for them. Although some people have criticised the activities of Life Not
Money there seems little doubt that their actions played a part in persuading
the LSE to eventually hold serious talks with the cleaners' union (the UVW)
and reach an agreement.
Keep the Fox Hunting Ban
London. Mon 29 May 2017
A well dressed hunter and fox with a message for Theresa
May - For FOX sake keep the ban
Several thousand people marched through London from a rally in Cavendish
Square to another at Downing St to tell Theresa May that the public are
against having a vote in Parliament on the fox hunting bill.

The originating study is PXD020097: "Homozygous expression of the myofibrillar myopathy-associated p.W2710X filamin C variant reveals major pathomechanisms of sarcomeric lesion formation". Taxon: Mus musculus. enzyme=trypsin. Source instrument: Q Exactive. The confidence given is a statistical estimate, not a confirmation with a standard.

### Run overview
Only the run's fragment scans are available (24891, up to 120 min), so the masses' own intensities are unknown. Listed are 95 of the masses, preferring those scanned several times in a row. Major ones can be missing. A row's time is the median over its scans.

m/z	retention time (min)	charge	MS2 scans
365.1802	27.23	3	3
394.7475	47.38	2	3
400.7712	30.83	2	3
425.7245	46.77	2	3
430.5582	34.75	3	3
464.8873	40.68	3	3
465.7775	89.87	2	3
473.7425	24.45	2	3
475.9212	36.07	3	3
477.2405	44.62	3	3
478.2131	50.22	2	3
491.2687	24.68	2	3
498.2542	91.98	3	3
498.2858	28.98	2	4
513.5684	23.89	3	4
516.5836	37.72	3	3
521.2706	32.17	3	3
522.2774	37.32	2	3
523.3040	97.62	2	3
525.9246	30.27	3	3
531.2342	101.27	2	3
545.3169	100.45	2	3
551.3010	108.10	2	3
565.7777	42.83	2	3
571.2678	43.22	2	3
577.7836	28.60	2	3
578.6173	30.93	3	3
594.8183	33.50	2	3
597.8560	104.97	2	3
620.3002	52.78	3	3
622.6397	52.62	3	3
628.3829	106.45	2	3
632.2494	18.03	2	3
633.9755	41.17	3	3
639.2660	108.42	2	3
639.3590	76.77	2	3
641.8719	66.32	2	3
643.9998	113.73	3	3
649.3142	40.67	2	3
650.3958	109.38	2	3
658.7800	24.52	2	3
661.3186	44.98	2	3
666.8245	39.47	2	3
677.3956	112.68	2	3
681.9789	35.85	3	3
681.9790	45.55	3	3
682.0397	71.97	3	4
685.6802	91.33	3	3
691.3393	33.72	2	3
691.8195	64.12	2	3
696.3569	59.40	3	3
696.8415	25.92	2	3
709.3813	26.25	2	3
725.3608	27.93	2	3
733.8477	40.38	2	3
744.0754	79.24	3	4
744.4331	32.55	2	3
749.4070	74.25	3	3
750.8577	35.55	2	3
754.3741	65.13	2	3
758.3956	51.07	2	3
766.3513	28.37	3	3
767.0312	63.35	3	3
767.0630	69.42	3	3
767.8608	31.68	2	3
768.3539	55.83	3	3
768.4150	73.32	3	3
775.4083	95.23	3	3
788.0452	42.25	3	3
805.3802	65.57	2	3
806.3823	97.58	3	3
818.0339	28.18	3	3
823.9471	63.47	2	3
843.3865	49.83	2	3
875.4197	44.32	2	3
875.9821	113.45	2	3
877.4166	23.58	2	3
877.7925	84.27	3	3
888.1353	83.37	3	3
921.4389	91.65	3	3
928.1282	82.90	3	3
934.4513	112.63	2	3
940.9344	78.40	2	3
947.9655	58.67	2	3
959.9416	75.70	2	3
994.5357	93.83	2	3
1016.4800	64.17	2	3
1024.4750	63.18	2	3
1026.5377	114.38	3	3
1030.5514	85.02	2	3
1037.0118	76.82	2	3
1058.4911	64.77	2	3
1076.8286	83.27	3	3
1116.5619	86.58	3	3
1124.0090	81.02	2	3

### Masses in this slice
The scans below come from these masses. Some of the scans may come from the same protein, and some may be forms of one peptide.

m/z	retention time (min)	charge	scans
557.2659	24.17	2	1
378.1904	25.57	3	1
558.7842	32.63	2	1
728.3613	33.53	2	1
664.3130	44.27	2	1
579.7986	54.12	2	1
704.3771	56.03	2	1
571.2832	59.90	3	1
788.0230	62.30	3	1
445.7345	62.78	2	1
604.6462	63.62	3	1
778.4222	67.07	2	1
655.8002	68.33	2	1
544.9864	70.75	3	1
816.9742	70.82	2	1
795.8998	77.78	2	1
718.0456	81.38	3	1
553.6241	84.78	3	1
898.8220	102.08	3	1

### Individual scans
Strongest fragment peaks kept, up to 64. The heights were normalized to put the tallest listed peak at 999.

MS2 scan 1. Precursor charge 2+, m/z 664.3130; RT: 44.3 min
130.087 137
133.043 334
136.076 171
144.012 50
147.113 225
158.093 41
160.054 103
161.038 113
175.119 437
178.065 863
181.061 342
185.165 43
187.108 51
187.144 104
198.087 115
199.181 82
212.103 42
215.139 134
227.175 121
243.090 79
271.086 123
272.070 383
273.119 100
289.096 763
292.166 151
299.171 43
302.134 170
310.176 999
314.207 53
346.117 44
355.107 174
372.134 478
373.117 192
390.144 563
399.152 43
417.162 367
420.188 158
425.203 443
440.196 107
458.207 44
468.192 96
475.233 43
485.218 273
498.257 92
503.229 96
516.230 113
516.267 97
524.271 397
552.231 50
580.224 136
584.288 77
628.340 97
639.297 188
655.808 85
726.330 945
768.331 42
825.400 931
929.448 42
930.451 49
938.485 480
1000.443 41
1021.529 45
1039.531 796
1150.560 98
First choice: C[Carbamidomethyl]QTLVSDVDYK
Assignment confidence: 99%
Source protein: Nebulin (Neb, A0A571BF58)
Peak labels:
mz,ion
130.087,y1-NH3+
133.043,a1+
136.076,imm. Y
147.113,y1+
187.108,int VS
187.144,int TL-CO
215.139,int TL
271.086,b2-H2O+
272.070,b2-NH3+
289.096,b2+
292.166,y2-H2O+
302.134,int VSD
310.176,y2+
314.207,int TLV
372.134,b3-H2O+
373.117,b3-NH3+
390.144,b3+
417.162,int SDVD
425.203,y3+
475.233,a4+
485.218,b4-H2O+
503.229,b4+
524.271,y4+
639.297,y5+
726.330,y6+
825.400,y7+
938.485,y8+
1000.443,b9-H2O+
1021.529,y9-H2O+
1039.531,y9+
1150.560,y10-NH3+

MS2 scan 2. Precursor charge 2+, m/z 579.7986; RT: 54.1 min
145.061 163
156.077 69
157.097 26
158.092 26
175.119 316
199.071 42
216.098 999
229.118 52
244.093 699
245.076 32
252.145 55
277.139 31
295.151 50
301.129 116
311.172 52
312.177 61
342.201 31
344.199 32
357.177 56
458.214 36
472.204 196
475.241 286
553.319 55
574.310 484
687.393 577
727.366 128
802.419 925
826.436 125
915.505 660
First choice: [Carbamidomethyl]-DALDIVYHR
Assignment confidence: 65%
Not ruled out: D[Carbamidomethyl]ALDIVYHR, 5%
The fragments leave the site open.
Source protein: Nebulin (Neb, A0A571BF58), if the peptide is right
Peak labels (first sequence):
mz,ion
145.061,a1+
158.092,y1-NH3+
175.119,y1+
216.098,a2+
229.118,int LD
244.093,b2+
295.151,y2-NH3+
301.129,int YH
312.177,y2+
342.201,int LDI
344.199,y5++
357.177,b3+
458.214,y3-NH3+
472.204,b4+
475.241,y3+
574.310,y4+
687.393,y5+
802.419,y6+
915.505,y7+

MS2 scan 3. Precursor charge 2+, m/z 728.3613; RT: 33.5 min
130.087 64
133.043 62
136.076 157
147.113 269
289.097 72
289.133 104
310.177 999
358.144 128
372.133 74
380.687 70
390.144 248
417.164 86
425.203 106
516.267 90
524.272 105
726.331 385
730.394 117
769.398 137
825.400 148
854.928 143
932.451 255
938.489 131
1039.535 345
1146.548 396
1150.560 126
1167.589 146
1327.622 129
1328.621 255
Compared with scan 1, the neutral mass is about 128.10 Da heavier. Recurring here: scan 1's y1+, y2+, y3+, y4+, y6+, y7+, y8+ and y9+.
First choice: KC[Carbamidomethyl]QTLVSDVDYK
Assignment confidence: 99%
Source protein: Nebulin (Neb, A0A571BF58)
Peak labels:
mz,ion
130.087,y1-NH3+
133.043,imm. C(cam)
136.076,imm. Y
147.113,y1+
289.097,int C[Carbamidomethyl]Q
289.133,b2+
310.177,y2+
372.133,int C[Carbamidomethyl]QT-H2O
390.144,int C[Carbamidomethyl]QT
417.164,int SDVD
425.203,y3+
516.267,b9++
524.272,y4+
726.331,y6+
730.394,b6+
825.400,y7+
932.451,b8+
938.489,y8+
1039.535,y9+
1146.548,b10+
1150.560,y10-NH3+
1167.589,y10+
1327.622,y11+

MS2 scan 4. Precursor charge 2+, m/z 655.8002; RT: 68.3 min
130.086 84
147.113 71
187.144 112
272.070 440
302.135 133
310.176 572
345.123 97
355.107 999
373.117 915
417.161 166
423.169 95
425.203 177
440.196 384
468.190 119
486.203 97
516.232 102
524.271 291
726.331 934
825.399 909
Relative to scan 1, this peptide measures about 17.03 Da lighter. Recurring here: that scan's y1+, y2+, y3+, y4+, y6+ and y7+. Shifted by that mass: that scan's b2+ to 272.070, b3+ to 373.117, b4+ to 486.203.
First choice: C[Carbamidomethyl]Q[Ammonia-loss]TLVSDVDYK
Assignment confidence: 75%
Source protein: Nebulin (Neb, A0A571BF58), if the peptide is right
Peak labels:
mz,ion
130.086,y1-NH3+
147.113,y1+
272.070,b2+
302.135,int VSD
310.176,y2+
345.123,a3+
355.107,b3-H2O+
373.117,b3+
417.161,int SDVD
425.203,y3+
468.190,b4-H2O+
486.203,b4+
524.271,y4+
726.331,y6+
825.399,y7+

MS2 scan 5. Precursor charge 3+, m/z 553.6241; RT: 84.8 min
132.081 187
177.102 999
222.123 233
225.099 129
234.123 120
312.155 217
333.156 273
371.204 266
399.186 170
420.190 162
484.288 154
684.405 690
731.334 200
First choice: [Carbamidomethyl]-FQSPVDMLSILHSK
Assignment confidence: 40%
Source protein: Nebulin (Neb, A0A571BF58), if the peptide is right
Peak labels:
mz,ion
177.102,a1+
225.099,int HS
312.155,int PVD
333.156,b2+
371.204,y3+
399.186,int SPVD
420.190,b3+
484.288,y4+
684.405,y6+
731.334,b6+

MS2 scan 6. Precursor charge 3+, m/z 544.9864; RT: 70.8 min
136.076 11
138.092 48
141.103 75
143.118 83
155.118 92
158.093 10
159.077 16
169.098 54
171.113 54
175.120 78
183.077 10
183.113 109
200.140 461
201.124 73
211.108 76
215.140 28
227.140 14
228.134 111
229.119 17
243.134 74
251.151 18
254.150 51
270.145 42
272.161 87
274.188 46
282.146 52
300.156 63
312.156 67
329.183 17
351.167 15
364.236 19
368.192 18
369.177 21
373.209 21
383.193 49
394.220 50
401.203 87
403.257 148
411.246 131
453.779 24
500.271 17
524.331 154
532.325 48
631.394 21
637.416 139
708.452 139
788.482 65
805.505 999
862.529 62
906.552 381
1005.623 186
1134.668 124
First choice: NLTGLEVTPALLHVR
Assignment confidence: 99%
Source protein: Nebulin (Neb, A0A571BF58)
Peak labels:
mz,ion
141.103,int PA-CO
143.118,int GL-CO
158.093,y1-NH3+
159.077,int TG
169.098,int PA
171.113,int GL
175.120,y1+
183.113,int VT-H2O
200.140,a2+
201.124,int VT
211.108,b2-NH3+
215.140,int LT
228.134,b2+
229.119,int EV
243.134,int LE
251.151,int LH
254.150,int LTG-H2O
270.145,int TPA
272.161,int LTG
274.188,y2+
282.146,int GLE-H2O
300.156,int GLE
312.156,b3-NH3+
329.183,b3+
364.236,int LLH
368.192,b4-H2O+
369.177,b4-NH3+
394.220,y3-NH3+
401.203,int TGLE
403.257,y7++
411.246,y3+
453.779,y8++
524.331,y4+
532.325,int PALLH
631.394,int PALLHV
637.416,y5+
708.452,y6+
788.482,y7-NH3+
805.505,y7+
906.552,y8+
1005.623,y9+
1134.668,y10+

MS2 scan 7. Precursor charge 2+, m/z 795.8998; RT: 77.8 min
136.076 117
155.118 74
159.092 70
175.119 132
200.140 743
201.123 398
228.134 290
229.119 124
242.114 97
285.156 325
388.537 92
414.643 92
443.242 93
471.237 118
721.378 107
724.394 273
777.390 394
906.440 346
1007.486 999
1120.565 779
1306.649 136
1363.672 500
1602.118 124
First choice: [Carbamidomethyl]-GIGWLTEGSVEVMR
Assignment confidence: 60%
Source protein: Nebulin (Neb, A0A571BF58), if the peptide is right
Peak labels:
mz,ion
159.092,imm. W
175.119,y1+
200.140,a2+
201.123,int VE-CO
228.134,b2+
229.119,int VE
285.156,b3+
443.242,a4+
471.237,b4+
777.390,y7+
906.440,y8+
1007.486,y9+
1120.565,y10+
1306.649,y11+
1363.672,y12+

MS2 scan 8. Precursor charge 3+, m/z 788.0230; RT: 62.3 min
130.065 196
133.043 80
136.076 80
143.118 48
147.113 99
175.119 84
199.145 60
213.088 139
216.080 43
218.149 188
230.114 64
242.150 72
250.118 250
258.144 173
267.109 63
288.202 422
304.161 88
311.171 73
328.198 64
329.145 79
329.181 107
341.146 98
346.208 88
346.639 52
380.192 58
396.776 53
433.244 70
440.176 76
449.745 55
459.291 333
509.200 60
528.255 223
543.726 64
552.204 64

Polls show that over 80% of the public in city and rural areas are against
lifting the ban and many would support stronger measures and proper enforcement
of the 2004 ban. Among those who spoke and marched was Prof Andrew King
of the Animal Welfare Party who is standing against Theresa May in Maidenhead
and Bill Oddy.
The march went to Downing St where there was another rally, with some rather
boring speakers, one of whom got loudly booed by many in the crowd. The
march organisers had apparently banned any of the more radical groups who
were taking part, including the hunt sabs who have led the fight against
hunting, from taking part and invited establishment figures. Before the
march started there had been a lot of urging people to act responsibly and
not cause any problems for the police, which led to the event being a little
dull and grossly under-reported.
Like many of the others, I left before the end of the rally. Even the one